Wine of the Week – another stunning English Sparkler

I seem to have tasted a lot of good English sparkling wines lately – read about them here and here – well the other day I tasted yet another one that excited me enormously. So much so in fact that I made it my Wine of the Week.

house-and-vineyard

Hambledon Vineyard on a south facing slope overlooked by Mill Down House. This was the birthplace of modern English wine in 1952 – photo courtesy of the estate.

hambledon-ccHambledon Classic Cuvée Brut
Hambledon Vineyard
Hambledon
Hampshire
England

The Hambledon Vineyard is historically very important to the English wine industry, because it was the first one to make a reputation for itself and can claim to be where the English wine revival started – bizarre as it sounds, Hambledon can also claim to be where cricket as we know it today began. The estate was originally planted in 1952 and although the wines did create a stir and even won some awards, the vineyard remained tiny, between 1 and 4 acres at various times, and so was essentially a hobby rather than a business, as is borne out by this amazing bit of film – click here to watch it. In fact by the 1990s the few grapes they grew there were being sold to other vineyards.

The estate was bought by Ian Kellet in 1999 and he decided to restore Hambledon and to make wine again. First he studied oenology at Plumpton College and then researched what would suit his land. As it is a south facing chalky slope, sparkling wine seemed a great idea and so in 2005 he planted a 10 acre test plot of Chardonnay, Pinot Noir and Pinot Meunier. Having proved that the grapes were successful there, he planted more and created the winery. Today they farm 50 acres and make the wine in a state of the art, gravity fed winery – this is much gentler on the grapes than pumping. Since 2011 they have also employed Hervé Jestin as Chef de Caves, a position he had previously held at Champagne Duval-Leroy.

Looking down the slope - photo courtesy of the estate.

Looking down the slope – photo courtesy of the estate.

This is the standard wine of the estate and is a blend of 60% Chardonnay, 20% Pinot Noir and 20% Pinot Meunier. 90% comes from the excellent, ripe 2013 vintage, while 10% is reserve wines from previous vintages, some of which were barrel-aged to add extra riches and complexity. In addition 6% of the wine was barrel fermented and barrel aged and after the second fermentation in bottle, the wine was aged for 22 months on the lees.

The nose offers enticing freshly baked bread notes as well as plums, rich apple and a little note of smoky spice too. The palate is beautifully creamy, with a rich mousse, ripe peach and apple fruit and a lovely pure core of acidity and freshness. This sense of purity gives the wine wonderful verve and energy and balances the richness of the vintage. By any definition this is a fine sparkling wine that shows how seriously good English fizz can be – 93/100 points.

Available in the UK from Hambledon Vineyard at £28.50 per bottle, Waitrose at £30 per bottle, Marks & Spencer at £29.00 per bottle  for other stockists click here and here.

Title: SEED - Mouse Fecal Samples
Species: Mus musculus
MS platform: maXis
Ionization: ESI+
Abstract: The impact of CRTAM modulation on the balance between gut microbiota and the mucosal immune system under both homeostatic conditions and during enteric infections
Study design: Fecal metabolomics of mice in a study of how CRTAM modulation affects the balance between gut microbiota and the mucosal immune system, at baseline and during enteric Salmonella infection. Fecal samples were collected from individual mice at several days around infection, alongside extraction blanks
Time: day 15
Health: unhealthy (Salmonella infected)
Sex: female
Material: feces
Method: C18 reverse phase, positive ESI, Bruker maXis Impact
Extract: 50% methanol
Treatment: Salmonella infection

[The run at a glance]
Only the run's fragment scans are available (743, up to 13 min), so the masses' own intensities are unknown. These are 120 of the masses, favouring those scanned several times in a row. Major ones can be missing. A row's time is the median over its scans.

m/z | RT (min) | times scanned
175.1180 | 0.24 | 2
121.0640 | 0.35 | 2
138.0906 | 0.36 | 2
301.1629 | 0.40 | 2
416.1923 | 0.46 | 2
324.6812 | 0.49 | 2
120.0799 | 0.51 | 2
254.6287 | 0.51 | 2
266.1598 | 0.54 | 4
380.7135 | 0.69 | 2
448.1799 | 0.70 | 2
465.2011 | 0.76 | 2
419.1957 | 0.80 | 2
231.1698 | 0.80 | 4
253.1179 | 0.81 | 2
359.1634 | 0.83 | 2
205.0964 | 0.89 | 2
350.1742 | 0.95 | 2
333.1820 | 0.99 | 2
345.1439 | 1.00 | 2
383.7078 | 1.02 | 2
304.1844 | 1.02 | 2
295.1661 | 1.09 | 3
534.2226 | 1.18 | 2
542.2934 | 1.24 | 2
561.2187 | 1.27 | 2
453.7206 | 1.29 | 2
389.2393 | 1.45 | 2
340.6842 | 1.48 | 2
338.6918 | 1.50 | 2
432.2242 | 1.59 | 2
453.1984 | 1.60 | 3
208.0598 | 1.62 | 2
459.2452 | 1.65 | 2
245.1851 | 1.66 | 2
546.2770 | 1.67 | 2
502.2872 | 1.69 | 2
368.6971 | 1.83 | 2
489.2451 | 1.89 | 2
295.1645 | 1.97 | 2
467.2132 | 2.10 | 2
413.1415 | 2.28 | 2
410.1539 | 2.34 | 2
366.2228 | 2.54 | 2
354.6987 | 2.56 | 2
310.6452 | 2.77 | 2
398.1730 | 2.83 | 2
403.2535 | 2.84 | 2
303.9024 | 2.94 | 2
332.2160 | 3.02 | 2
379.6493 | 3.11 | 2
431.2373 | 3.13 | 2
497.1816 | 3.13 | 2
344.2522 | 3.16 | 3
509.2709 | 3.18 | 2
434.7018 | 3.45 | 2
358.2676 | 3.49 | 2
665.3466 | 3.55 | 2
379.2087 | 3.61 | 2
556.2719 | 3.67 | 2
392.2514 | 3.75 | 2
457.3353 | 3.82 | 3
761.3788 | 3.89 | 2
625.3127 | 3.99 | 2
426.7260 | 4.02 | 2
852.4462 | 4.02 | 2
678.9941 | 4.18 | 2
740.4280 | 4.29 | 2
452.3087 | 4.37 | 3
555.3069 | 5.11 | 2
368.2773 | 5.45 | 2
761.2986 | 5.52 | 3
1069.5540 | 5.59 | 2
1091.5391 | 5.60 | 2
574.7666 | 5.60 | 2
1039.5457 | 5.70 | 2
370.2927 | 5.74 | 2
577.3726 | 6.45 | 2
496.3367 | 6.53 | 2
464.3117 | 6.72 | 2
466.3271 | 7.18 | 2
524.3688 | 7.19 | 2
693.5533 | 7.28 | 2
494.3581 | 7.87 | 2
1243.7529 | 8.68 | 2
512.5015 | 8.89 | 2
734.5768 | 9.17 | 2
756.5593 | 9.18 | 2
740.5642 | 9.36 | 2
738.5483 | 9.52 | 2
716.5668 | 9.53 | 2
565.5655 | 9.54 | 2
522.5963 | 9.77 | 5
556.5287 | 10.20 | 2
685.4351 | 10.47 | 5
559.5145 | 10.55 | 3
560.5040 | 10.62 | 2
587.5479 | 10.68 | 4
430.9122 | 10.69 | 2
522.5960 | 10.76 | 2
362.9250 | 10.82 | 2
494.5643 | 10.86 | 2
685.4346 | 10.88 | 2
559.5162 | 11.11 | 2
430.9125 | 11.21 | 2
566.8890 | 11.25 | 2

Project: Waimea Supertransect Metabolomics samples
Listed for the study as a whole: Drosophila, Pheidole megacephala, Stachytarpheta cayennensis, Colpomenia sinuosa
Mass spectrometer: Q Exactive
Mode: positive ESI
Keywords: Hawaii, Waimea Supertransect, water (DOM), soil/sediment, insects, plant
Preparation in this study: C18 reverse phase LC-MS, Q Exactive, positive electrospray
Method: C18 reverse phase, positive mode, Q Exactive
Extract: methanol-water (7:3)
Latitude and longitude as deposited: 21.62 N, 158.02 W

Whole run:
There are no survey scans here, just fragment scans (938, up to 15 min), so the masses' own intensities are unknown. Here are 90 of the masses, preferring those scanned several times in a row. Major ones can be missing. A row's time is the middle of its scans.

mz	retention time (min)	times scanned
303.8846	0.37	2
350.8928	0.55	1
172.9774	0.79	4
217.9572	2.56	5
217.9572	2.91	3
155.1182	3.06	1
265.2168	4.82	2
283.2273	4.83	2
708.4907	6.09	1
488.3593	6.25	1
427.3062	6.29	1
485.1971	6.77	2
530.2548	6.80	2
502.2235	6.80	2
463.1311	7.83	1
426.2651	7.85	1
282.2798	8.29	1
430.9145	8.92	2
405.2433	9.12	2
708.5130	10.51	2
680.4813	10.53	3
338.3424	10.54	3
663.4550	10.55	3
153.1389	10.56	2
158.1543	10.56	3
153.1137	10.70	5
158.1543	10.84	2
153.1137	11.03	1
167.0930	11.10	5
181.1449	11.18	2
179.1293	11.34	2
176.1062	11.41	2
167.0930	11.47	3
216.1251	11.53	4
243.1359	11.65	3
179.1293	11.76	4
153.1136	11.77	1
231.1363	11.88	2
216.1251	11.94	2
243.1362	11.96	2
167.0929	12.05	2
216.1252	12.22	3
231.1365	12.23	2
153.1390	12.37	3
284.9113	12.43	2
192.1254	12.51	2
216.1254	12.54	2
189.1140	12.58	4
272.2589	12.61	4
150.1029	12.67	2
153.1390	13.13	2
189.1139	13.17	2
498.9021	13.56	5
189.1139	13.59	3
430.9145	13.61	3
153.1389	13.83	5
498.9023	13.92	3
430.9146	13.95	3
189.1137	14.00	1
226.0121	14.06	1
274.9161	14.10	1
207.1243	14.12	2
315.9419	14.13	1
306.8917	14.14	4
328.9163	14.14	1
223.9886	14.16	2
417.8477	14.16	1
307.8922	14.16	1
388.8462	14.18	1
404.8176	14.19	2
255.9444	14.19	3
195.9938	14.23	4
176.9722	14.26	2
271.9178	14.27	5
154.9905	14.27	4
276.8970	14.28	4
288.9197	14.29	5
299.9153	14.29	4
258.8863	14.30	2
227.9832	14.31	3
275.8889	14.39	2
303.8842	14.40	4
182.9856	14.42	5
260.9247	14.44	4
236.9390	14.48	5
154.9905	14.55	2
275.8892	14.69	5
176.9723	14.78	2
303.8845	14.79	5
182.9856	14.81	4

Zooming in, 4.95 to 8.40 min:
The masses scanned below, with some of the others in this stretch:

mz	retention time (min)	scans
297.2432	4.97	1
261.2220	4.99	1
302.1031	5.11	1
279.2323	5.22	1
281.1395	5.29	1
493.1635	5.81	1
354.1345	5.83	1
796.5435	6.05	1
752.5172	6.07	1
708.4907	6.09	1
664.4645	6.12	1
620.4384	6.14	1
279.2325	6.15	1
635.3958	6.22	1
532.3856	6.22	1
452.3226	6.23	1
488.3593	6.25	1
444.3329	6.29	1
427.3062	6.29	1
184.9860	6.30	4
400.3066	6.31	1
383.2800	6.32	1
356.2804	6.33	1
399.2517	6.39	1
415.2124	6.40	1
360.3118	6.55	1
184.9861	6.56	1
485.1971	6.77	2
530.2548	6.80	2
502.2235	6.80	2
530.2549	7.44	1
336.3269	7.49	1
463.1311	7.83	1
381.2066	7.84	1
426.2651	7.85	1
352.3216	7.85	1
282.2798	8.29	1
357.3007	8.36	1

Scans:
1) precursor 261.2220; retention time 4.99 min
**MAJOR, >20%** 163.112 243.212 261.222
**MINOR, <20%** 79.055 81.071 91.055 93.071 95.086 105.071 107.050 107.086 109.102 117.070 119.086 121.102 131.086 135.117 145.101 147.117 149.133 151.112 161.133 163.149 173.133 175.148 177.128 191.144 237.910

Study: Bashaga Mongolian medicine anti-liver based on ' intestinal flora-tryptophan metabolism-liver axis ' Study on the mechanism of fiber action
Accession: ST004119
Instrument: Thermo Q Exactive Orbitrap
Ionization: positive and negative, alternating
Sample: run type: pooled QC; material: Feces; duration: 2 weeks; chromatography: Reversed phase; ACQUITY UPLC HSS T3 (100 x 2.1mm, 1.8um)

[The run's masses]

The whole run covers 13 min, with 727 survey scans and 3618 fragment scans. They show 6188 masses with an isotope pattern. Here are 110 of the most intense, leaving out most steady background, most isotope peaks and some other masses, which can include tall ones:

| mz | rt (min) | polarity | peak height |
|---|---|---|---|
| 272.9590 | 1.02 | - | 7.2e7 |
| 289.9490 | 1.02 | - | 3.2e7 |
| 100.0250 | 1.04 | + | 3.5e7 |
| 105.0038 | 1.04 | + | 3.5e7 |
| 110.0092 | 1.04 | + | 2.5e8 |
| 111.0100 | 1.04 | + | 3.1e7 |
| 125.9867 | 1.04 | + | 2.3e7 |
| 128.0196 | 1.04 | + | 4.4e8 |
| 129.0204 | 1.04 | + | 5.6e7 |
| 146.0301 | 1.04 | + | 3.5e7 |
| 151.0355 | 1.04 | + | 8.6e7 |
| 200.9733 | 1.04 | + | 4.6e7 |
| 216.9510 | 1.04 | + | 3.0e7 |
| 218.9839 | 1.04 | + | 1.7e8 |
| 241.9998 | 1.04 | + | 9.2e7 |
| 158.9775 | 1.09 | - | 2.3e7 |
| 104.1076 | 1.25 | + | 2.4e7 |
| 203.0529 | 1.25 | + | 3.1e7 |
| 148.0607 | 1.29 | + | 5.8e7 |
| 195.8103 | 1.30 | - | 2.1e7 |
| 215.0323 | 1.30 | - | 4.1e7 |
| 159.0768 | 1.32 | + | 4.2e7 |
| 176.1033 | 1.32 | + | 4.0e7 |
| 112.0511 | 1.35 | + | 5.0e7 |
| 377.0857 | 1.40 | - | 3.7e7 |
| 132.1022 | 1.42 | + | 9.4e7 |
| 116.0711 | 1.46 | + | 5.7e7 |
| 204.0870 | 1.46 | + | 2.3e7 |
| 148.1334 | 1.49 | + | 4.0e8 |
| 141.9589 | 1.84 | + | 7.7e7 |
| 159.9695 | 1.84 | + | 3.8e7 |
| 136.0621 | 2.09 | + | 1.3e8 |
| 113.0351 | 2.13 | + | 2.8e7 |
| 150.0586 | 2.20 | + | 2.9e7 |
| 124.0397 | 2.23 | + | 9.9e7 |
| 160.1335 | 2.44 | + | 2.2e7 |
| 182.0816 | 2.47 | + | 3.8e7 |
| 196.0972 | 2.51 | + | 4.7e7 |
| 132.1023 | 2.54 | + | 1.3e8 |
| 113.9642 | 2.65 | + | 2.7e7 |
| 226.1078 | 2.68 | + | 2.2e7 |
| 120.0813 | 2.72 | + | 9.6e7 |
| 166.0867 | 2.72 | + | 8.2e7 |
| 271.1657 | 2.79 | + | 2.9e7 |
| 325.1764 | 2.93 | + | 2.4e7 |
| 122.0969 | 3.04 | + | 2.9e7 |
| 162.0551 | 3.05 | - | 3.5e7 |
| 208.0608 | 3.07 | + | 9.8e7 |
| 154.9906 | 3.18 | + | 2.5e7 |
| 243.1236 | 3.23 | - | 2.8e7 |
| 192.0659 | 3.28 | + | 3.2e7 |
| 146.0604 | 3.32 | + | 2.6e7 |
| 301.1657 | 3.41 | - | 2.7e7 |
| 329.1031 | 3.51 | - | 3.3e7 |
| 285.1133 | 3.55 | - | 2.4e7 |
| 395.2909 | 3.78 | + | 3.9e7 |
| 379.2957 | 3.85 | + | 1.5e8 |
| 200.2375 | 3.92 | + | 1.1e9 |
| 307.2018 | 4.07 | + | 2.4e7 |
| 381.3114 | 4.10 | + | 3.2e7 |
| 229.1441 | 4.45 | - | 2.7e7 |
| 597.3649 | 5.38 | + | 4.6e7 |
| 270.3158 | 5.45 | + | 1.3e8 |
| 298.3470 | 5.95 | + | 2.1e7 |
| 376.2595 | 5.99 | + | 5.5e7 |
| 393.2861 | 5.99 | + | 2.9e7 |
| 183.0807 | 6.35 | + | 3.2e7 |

If you have never tasted a great English wine, or not understood all the fuss being made about English sparkling wine, then give this ago, it really is quite superb.

 

England’s Green & Pleasant Land

Fingers crossed for a great future for English wine and here’s to some flashes of brilliance on the way…

I love the idea of English wine. Wouldn’t it be wonderful to live in a country that was a serious wine producer, both for quantity and quality. To that end I so wish we had a more generous climate that made winemaking more of a reliable proposition here. As it is, every now and again – usually after a good summer – we get a false dawn for a wine producing future. How many times have the media told us that it will soon be an everyday occurrence to see grapes growing and wine being made in England?

Well, I fear the truth is not as rosy as the press would often have us believe. England is at best a marginal place to grow grapes and in reality worse than that – 50˚ North lies just to the South of the Cornish coast, so nowhere in these islands – except for the Southern point of The Lizard Peninsula – lies in the classic grape growing zone which is between 30˚ and 50˚ North and 30˚ and 50˚ South.

So, as UK grapes are not grown where they ought to be, English producers start with an incredible disadvantage and the problems never really let up. English producers are truly trying to beat nature, which can seem pretty impressive and awe inspiring when all is going well, but it must surely also account for the reason that success is so infrequent.

Like many of you I have tried a handful of really good English wines, but they have failed so far to make real inroads into many people’s wine awareness and rightly or wrongly most of us have the impression that the good wines are the rare exception rather than the norm.

Personally I have a sneaking suspicion that given our unreliable climate for ripening grapes, then the best English wines will often be the ones that balance the potentially rampant acidity somehow, so off-dry styles and sparkling wines may well be what we should focus on? Certainly our most famous wines now seem to be the sparklers and if you have not tried Nyetimber, Ridgeview, Chapel Down or Camel Valley traditional method sparkling wines, then you really should.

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